IS the world turning upside down or is it real? Early this month, Denmark’s third largest bank, Jyske Bank, set the lending rate for mortgages at an unbelievable interest rate of -0.5%.
Yes, no typo here. It is NEGATIVE 0.5%. Another bank in Denmark also set a new precedent. Nordea Bank, is now giving 30-year home financing at 0.5% while 20-year loan at zero rate. That’s right, ZERO.
With the low yield environment today, lending rates are now being pushed lower and lower as deposit rates too are under water. In certain parts of the world today, we are now punished for savings as we would need to pay the bank to keep our fixed deposits or savings while the bank at the same time is virtually giving out money for free, or in some cases, the bank is paying you to take a loan!
Well, not really! In effect, what the bank does is that while borrowers service their monthly instalments, the amount that is reduced from your outstanding loan is more than what you pay. In the traditional concept, when interest rates are normal, the certain portion of that monthly payment goes towards loan servicing and the balance to reduce the principal sum.
How does a bank function profitably in this low yield environment? It is still a net interest margin (NIM) game as a bank would still need to ensure that its NIM remains positive. Banks too may have hidden charges in the form of various fees to boost its non-interest income. In essence, while these banks in Europe today are charging negative rates for lending or near zero, their deposit rates would indeed be a deeper negative rate. In Denmark, the central bank’s benchmark rate is at negative 0.65% while two to 10 years sovereign papers are effectively trading at yield to maturity of between -0.80% and -0.59% respectively. What this means is that even the banks are able to fund their balance sheet by getting paid when the borrow from the inter-bank market while money market rates too are deeply negative.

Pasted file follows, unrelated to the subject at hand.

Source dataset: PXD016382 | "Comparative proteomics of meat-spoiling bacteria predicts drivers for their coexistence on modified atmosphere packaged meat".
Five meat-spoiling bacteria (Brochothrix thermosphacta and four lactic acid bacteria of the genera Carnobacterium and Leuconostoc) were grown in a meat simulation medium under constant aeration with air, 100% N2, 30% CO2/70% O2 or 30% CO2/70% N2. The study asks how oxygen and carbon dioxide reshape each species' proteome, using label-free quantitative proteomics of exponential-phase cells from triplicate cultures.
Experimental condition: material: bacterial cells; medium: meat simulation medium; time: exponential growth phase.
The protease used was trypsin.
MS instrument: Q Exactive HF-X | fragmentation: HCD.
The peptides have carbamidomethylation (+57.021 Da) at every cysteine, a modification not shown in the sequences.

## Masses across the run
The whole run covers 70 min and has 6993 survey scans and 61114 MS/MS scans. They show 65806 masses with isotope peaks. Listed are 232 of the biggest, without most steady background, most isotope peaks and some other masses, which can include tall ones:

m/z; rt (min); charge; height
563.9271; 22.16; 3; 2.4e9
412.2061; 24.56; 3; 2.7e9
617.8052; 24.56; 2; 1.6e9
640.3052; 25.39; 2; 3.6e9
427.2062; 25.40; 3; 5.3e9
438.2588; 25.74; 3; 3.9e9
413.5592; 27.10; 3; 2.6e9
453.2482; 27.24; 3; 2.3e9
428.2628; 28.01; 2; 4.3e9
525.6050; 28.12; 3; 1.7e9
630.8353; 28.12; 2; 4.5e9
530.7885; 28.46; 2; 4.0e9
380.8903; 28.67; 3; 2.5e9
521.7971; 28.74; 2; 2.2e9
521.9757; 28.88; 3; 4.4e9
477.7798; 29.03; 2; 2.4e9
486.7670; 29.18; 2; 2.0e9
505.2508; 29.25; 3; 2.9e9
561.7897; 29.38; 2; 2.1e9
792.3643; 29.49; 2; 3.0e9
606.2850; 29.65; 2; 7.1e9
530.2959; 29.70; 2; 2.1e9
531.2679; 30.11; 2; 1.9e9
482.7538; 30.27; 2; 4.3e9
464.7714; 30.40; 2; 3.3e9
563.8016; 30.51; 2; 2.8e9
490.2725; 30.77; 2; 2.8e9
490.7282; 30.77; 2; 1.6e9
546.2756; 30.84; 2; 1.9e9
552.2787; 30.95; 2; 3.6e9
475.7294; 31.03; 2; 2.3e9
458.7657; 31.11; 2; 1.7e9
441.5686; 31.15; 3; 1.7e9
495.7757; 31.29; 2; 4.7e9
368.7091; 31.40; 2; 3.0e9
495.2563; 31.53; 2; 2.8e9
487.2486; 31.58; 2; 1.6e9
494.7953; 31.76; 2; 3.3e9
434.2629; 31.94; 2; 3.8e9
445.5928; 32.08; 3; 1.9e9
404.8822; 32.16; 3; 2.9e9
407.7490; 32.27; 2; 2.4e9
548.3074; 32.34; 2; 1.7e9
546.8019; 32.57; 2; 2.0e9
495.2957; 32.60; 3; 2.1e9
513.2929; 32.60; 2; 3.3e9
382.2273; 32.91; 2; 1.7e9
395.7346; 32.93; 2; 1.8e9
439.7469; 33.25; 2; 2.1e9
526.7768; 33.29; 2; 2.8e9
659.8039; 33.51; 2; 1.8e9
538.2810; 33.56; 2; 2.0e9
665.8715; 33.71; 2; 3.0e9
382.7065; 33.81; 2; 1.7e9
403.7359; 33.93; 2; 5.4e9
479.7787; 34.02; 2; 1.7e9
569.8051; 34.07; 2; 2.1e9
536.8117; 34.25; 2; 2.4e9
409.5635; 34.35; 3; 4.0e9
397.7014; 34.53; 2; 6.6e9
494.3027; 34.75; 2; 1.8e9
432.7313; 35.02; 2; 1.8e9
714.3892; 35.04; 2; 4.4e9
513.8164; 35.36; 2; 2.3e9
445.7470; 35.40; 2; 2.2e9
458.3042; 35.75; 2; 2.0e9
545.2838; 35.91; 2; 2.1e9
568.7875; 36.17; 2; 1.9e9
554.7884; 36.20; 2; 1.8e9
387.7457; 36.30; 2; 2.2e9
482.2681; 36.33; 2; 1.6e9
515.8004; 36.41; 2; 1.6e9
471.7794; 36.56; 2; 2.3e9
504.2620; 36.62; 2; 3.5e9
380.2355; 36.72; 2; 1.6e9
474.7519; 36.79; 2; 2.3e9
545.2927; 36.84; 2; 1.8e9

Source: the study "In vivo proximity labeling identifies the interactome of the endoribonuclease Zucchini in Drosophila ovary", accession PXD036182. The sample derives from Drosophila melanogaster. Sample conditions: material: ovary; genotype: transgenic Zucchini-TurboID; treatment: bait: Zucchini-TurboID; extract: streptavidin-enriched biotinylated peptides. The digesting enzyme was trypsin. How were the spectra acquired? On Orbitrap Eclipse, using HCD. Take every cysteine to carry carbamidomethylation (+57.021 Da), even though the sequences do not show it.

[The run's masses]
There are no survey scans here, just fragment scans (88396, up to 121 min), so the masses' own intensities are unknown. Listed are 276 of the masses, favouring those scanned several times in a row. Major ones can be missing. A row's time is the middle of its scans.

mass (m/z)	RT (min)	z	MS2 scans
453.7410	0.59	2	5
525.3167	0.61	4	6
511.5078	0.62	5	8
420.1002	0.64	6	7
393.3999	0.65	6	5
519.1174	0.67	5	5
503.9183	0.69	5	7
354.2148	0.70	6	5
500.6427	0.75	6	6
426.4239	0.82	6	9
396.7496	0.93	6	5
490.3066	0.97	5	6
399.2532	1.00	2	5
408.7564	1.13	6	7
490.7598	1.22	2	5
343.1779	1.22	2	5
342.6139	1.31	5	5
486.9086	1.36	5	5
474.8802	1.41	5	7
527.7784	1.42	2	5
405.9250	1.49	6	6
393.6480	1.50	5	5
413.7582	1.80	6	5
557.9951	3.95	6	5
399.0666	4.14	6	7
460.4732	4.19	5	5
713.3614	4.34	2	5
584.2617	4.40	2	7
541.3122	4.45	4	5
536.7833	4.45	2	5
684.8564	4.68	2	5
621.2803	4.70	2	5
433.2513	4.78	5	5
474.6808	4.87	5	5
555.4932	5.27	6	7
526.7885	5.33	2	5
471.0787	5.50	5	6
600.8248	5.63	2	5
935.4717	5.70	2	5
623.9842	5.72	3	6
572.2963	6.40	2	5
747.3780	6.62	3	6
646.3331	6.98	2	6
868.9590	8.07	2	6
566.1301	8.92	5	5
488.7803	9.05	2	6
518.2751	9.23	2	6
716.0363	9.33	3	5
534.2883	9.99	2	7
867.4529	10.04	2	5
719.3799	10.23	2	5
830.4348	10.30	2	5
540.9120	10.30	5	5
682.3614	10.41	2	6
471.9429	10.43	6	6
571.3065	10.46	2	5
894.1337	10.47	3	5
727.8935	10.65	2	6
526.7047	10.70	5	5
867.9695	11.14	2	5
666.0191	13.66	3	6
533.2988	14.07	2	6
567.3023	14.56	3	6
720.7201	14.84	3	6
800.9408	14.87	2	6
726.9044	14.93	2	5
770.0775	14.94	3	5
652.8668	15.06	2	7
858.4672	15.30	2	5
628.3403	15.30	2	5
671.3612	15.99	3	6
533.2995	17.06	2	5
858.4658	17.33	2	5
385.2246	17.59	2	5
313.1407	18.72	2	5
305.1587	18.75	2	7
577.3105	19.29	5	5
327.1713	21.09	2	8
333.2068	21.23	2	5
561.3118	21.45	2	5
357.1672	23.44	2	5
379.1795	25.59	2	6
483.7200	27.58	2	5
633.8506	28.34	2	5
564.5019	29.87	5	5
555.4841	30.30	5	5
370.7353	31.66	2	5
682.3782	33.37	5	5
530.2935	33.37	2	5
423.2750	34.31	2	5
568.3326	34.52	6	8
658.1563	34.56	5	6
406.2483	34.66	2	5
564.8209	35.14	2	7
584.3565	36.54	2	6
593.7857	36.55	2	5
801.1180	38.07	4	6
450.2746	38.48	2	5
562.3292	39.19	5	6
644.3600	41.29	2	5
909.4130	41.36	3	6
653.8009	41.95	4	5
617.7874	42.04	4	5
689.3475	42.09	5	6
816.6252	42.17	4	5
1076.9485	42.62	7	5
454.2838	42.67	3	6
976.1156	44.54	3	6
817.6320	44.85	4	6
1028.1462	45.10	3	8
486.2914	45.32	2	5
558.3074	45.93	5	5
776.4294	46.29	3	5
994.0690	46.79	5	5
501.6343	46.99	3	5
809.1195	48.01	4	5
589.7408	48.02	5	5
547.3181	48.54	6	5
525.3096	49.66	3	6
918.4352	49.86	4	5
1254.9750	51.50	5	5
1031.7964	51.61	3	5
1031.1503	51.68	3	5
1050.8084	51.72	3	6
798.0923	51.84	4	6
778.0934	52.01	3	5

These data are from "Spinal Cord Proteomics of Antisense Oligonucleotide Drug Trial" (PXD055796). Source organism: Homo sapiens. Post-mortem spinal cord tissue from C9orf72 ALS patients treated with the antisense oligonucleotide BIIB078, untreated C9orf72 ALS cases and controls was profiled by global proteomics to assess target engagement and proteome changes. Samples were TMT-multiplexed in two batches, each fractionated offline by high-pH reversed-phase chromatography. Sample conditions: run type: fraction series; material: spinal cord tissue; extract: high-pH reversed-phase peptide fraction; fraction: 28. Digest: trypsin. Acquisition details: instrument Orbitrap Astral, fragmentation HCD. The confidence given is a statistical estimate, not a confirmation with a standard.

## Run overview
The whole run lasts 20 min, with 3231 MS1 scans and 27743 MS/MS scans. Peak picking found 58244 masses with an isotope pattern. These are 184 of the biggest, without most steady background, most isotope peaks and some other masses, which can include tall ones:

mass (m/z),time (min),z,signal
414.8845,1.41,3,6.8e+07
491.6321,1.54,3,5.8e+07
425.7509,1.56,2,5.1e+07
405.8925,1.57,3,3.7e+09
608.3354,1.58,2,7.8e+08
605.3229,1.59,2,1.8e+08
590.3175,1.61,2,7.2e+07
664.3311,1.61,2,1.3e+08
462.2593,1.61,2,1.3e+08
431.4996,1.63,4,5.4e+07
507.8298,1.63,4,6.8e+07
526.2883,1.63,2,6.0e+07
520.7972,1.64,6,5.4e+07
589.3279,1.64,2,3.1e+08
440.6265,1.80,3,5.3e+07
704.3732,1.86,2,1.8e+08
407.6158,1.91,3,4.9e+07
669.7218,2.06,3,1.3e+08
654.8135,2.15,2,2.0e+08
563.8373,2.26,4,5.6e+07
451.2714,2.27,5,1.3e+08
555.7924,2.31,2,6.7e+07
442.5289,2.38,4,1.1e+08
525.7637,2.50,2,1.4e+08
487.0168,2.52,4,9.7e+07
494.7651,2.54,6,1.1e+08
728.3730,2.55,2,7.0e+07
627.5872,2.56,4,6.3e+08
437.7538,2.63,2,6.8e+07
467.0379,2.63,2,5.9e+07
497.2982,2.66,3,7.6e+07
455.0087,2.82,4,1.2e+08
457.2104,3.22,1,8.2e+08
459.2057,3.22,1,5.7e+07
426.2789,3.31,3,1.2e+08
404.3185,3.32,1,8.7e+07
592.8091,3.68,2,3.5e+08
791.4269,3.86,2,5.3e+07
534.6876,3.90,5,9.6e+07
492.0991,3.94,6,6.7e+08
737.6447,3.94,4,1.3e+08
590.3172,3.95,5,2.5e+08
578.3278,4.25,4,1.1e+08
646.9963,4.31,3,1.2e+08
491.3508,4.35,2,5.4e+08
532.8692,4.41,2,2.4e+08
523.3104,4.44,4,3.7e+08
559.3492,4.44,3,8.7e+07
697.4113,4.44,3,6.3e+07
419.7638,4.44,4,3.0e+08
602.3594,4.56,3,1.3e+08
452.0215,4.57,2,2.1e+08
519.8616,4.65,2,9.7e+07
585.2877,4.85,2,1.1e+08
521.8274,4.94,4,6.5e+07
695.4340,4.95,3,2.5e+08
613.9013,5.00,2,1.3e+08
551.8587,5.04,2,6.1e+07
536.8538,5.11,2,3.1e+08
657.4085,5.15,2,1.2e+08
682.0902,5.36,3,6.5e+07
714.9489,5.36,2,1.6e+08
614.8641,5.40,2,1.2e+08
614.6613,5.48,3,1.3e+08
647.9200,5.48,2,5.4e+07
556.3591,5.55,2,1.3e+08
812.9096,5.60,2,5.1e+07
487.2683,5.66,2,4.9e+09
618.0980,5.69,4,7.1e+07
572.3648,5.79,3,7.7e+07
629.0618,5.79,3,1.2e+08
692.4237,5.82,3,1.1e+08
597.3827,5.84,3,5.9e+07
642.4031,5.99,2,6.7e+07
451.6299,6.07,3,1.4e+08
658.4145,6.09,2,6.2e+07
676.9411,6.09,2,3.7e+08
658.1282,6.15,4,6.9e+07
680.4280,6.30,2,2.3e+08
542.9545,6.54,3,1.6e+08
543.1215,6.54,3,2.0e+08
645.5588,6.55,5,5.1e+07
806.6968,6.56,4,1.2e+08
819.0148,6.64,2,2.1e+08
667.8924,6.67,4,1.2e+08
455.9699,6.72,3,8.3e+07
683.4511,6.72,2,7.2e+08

As the world’s bond markets continue to rally, pushing yields lower and deeper into negative territory, we are indeed living in a complex world today. Century bonds or 100-year sovereign papers are increasingly being sought after as investors rush to have some pick-up in yield in an environment where even a 1% or 2% yield is considered value for money and attractive for savers, especially in Europe. Greece had launched a century bond in 2017 and maturing 100 years later, i.e. in 2117 (I am sure most of us will be dead by then) at a yield of 2.1%, and sold the same papers again just in June this year at a bid-to-cover ratio of more than 4x and at a yield of 1.17% for the remaining 98 years tenure.
A 100-year fixed income paper at a very low yield is a high risk game as one basis point change in yield results in a significant move in price. Today, that 100-year bond is trading at price of about 200 euro cents and what a scary thought to think that by the time it matures, this bond will mature at 100 euro cents – half the price! The rally in this Austrian century bonds is nothing but spectacular, giving its original investors two years ago more than 50% capital gain on an annualised basis while investors who bought the secondary placement just two months ago are now sitting on a 30% capital gain.